# Is using correlation matrix to select predictors for regression correct?

A few days ago, a psychologist-researcher of mine told me about his method to select variables to linear regression model. I guess it’s not good, but I need to ask someone else to make sure. The method is:

Look at correlation matrix between all variables (including Dependent
Variable Y) and choose those predictors Xs, that correlate most with Y.

He didn’t mention any criterion.
Q: Was he right?

[I think that this selection method is wrong, because of many things, like it’s the theory that says which predictors should be selected, or even omitted variable bias (OVB).]

If, for some reason, you are going to include only one variable in your model, then selecting the predictor which has the highest correlation with $y$ has several advantages. Out of the possible regression models with only one predictor, then this model is the one with the highest standardized regression coefficient and also (since $R^2$ is the square of $r$ in a simple linear regression) the highest coefficient of determination.

But it’s not clear why you would want to restrict your regression model to one predictor if you have data available for several. As mentioned in the comments, just looking at the correlations doesn’t work if your model might include several variables. For example, from this scatter matrix, you might think that the predictors for $y$ you should include in your model are $x_1$ (correlation 0.824) and $x_2$ (correlation 0.782) but that $x_3$ (correlation 0.134) is not a useful predictor.

But you’d be wrong – in fact in this example, $y$ depends on two independent variables, $x_1$ and $x_3$, but not directly on $x_2$. However $x_2$ is highly correlated with $x_1$, which leads to a correlation with $y$ also. Looking at the correlation between $y$ and $x_2$ in isolation, this might suggest $x_2$ is a good predictor of $y$. But once the effects of $x_1$ are partialled out by including $x_1$ in the model, no such relationship remains.

require(MASS) #for mvrnorm
set.seed(42) #so reproduces same result

Sigma <- matrix(c(1,0.95,0,0.95,1,0,0,0,1),3,3)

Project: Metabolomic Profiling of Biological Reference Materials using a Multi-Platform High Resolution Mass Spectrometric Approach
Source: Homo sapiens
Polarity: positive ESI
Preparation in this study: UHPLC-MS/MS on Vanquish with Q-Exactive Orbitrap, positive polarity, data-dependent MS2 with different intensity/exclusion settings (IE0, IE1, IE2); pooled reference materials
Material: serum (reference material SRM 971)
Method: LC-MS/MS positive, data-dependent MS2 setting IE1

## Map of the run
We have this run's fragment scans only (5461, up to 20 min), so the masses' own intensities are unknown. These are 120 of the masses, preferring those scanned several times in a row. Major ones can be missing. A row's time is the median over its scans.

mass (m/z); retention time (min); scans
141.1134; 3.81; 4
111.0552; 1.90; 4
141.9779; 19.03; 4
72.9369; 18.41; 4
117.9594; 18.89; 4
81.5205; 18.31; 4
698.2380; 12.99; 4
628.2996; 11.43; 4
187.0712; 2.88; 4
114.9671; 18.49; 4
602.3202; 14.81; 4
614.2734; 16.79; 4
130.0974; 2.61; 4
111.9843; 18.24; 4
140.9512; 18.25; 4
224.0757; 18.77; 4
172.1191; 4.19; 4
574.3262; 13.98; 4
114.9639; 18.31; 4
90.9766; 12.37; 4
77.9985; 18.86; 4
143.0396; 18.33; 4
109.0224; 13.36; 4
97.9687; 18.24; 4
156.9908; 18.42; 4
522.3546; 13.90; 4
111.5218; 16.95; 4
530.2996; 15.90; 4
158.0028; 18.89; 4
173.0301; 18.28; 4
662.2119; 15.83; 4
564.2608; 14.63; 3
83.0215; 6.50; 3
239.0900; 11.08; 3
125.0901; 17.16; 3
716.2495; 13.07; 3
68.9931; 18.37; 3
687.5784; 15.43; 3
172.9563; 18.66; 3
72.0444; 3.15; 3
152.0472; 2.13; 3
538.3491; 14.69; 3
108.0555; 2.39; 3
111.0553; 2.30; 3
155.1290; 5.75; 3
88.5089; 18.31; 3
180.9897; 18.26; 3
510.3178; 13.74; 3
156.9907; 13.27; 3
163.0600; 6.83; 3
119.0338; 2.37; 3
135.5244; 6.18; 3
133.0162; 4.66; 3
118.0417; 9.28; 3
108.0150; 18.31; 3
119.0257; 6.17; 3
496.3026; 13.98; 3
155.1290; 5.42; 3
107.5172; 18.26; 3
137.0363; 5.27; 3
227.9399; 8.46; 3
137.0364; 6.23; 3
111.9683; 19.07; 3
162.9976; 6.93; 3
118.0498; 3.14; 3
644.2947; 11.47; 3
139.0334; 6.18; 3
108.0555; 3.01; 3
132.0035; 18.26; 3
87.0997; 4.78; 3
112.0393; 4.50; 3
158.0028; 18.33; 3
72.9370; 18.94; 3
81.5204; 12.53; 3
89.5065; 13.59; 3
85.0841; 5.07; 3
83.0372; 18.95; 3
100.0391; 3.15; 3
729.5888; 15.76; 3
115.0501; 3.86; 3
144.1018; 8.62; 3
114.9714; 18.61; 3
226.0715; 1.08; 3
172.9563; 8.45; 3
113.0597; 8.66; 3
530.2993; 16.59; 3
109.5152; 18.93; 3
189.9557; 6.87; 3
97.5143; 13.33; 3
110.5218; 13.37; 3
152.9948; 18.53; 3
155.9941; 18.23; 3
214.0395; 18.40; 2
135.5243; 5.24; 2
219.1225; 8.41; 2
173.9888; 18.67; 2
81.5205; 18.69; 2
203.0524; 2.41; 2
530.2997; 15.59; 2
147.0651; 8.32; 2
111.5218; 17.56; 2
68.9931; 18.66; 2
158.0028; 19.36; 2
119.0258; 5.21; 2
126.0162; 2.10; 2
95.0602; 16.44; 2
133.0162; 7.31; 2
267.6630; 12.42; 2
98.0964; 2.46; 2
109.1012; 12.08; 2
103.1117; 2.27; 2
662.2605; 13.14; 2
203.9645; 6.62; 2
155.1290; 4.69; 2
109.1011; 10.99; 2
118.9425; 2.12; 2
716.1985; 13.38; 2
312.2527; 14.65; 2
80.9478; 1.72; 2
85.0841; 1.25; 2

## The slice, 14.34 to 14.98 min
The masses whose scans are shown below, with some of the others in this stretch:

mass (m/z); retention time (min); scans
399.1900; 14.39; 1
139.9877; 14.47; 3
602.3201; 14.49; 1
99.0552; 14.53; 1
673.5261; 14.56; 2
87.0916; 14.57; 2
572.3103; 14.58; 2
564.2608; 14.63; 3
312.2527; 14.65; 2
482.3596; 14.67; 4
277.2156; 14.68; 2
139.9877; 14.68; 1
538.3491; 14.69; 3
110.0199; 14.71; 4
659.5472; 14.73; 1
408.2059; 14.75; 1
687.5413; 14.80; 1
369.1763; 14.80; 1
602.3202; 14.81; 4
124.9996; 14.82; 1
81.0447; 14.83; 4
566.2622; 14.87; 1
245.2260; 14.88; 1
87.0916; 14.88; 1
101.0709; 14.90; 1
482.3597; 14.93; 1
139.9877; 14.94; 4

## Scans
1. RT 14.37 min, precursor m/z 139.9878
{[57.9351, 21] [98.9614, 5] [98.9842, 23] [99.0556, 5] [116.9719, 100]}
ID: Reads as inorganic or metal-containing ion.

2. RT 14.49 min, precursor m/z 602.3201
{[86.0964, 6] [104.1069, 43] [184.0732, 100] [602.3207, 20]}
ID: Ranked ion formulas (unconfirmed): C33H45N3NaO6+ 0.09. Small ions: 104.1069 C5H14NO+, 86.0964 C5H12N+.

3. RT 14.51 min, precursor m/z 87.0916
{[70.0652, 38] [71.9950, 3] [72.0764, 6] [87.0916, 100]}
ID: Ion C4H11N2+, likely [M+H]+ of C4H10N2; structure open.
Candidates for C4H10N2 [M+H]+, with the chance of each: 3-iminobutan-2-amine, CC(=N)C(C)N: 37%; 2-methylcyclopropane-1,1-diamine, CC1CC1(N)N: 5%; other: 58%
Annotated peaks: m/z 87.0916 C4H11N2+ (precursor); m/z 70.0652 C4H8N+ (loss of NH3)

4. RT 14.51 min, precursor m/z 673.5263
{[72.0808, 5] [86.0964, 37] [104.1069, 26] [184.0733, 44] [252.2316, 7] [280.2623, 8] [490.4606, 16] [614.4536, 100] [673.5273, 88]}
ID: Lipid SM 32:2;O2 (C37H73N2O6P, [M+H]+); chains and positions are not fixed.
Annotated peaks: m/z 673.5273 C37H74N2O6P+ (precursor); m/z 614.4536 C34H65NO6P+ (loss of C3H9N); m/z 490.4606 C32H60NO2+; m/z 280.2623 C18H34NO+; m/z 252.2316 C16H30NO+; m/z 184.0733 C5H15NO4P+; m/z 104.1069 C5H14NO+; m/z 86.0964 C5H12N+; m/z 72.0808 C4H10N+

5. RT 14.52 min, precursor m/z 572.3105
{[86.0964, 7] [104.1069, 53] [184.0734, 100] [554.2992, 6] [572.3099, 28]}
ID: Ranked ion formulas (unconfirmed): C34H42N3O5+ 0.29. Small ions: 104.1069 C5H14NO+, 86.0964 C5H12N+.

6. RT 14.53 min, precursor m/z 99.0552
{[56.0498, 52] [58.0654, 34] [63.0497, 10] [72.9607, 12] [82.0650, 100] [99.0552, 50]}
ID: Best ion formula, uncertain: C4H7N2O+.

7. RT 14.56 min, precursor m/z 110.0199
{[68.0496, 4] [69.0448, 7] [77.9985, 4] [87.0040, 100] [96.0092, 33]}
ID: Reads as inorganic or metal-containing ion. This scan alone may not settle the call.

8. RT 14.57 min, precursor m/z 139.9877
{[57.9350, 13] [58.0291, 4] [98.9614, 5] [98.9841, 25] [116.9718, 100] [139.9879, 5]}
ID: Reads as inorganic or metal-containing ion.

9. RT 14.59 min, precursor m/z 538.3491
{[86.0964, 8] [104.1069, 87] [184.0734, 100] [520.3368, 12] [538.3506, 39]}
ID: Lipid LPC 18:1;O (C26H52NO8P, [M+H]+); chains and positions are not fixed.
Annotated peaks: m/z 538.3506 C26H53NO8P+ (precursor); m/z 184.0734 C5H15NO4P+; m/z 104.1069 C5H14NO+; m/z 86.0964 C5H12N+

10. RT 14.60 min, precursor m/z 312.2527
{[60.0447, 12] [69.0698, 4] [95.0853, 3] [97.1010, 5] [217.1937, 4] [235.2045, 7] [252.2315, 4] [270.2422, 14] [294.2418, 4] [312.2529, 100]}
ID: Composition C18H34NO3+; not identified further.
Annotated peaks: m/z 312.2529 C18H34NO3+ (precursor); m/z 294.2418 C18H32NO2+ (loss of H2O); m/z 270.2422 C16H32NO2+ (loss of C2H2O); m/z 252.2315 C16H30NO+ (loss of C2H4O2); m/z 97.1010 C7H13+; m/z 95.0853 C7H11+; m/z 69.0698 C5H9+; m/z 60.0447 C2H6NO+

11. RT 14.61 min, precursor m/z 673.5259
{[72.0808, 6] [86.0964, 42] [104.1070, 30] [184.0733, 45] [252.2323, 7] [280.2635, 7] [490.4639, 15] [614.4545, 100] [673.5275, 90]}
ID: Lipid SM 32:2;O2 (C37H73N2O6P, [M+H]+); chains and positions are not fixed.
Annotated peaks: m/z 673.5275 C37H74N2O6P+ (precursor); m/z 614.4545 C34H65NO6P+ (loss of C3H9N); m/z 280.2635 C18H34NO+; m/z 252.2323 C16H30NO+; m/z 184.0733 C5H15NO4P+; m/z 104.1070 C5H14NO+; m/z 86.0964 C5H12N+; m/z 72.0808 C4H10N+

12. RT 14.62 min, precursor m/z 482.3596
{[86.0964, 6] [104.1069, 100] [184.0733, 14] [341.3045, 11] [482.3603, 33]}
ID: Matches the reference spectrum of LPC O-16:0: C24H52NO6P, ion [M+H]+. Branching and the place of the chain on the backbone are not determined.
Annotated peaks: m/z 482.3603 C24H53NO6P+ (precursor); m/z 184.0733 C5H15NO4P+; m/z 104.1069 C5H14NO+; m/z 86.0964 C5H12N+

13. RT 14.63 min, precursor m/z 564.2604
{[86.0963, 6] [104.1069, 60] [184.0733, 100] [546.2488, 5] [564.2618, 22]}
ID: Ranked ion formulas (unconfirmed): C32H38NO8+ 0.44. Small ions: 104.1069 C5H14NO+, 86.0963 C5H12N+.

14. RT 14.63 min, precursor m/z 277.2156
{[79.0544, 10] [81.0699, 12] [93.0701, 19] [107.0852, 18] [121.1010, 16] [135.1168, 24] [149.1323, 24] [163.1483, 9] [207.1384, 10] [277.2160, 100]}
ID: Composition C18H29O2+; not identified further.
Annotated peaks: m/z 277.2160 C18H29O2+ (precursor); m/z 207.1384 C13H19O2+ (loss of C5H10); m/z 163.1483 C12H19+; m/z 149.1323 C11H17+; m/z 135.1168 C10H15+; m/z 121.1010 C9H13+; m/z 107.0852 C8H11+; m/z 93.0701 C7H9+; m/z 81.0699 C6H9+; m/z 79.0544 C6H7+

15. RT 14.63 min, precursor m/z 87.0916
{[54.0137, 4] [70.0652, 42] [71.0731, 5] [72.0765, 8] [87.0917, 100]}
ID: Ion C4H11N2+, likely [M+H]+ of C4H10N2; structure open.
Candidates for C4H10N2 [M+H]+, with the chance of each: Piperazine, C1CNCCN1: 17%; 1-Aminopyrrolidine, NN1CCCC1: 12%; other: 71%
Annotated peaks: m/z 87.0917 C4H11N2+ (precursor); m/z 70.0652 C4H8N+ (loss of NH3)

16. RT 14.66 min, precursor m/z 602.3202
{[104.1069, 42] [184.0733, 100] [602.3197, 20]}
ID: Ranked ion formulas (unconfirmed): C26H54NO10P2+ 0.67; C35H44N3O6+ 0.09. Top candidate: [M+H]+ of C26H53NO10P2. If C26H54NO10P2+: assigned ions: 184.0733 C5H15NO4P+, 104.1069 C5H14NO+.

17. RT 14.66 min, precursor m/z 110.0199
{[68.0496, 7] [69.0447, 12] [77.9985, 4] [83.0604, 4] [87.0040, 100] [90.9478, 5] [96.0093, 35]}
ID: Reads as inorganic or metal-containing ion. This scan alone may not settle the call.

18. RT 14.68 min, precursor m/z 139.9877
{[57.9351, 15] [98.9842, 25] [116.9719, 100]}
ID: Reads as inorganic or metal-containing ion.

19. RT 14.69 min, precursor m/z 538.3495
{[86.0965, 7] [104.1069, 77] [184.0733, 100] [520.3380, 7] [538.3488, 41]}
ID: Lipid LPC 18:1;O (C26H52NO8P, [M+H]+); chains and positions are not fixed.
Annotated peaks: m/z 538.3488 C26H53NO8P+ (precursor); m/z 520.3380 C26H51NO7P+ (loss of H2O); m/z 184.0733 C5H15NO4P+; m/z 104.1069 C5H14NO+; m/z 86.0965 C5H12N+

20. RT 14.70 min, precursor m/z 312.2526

N <- 1e4
x <- mvrnorm(n=N, c(0,0,0), Sigma, empirical=TRUE)
data.df <- data.frame(x1=x[,1], x2=x[,2], x3=x[,3])
# y depends on x1 strongly and x3 weakly, but not directly on x2
data.df$y <- with(data.df, 5 + 3*x1 + 0.5*x3) + rnorm(N, sd=2) round(cor(data.df), 3) # x1 x2 x3 y # x1 1.000 0.950 0.000 0.824 # x2 0.950 1.000 0.000 0.782 # x3 0.000 0.000 1.000 0.134 # y 0.824 0.782 0.134 1.000 # Note: x1 and x2 are highly correlated # Since y is highly correlated with x1, it is with x2 too # y depended only weakly on x3, their correlation is much lower pairs(~y+x1+x2+x3,data=data.df, main="Scatterplot matrix") # produces scatter plot above model.lm <- lm(data=data.df, y ~ x1 + x2 + x3) summary(model.lm) # Coefficients: # Estimate Std. Error t value Pr(>|t|) # (Intercept) 4.99599 0.02018 247.631 <2e-16 *** # x1 3.03724 0.06462 47.005 <2e-16 *** # x2 -0.02436 0.06462 -0.377 0.706 # x3 0.49185 0.02018 24.378 <2e-16 ***  This sample size is sufficiently large to overcome multicollinearity issues in the estimation of coefficients for $x_1$ and $x_2$. The coefficient of $x_2$ is estimated near zero, and with non-significant p-value. The true coefficient is zero. The intercept and the slopes for $x_1$ and $x_3$ are estimated near their true values of 5, 3 and 0.5 respectively. Note that $x_3$ is correctly found to be a significant predictor, even though this is less than obvious from the scatter matrix. And here is an example which is even worse: Sigma <- matrix(c(1,0,0,0.5,0,1,0,0.5,0,0,1,0.5,0.5,0.5,0.5,1),4,4) N <- 1e4 x <- mvrnorm(n=N, c(0,0,0,0), Sigma, empirical=TRUE) data.df <- data.frame(x1=x[,1], x2=x[,2], x3=x[,3], x4=x[,4]) # y depends on x1, x2 and x3 but not directly on x4 data.df$y <- with(data.df, 5 + x1 + x2 + x3) + rnorm(N, sd=2)

round(cor(data.df), 3)
#       x1    x2    x3    x4     y
# x1 1.000 0.000 0.000 0.500 0.387
# x2 0.000 1.000 0.000 0.500 0.391
# x3 0.000 0.000 1.000 0.500 0.378
# x4 0.500 0.500 0.500 1.000 0.583
# y  0.387 0.391 0.378 0.583 1.000

pairs(~y+x1+x2+x3+x4,data=data.df, main="Scatterplot matrix")

model.lm <- lm(data=data.df, y ~ x1 + x2 + x3 +x4)
summary(model.lm)
# Coefficients:
#             Estimate Std. Error t value Pr(>|t|)
# (Intercept)  4.98117    0.01979 251.682   <2e-16 ***
# x1           0.99874    0.02799  35.681   <2e-16 ***
# x2           1.00812    0.02799  36.016   <2e-16 ***
# x3           0.97302    0.02799  34.762   <2e-16 ***
# x4           0.06002    0.03958   1.516    0.129


Here $y$ depends on the (uncorrelated) predictors $x_1$, $x_2$ and $x_3$ – in fact the true regression slope is one for each. It does not depend on a fourth variable, $x_4$, but because of the way that variable is correlated with each of $x_1$, $x_2$ and $x_3$, it would be $x_4$ that stands out in the scatterplot and correlation matrices (its correlation with $y$ is 0.583, while the others are below 0.4). So selecting the variable with the highest correlation with $y$ can actually find the variable that does not belong in the model at all.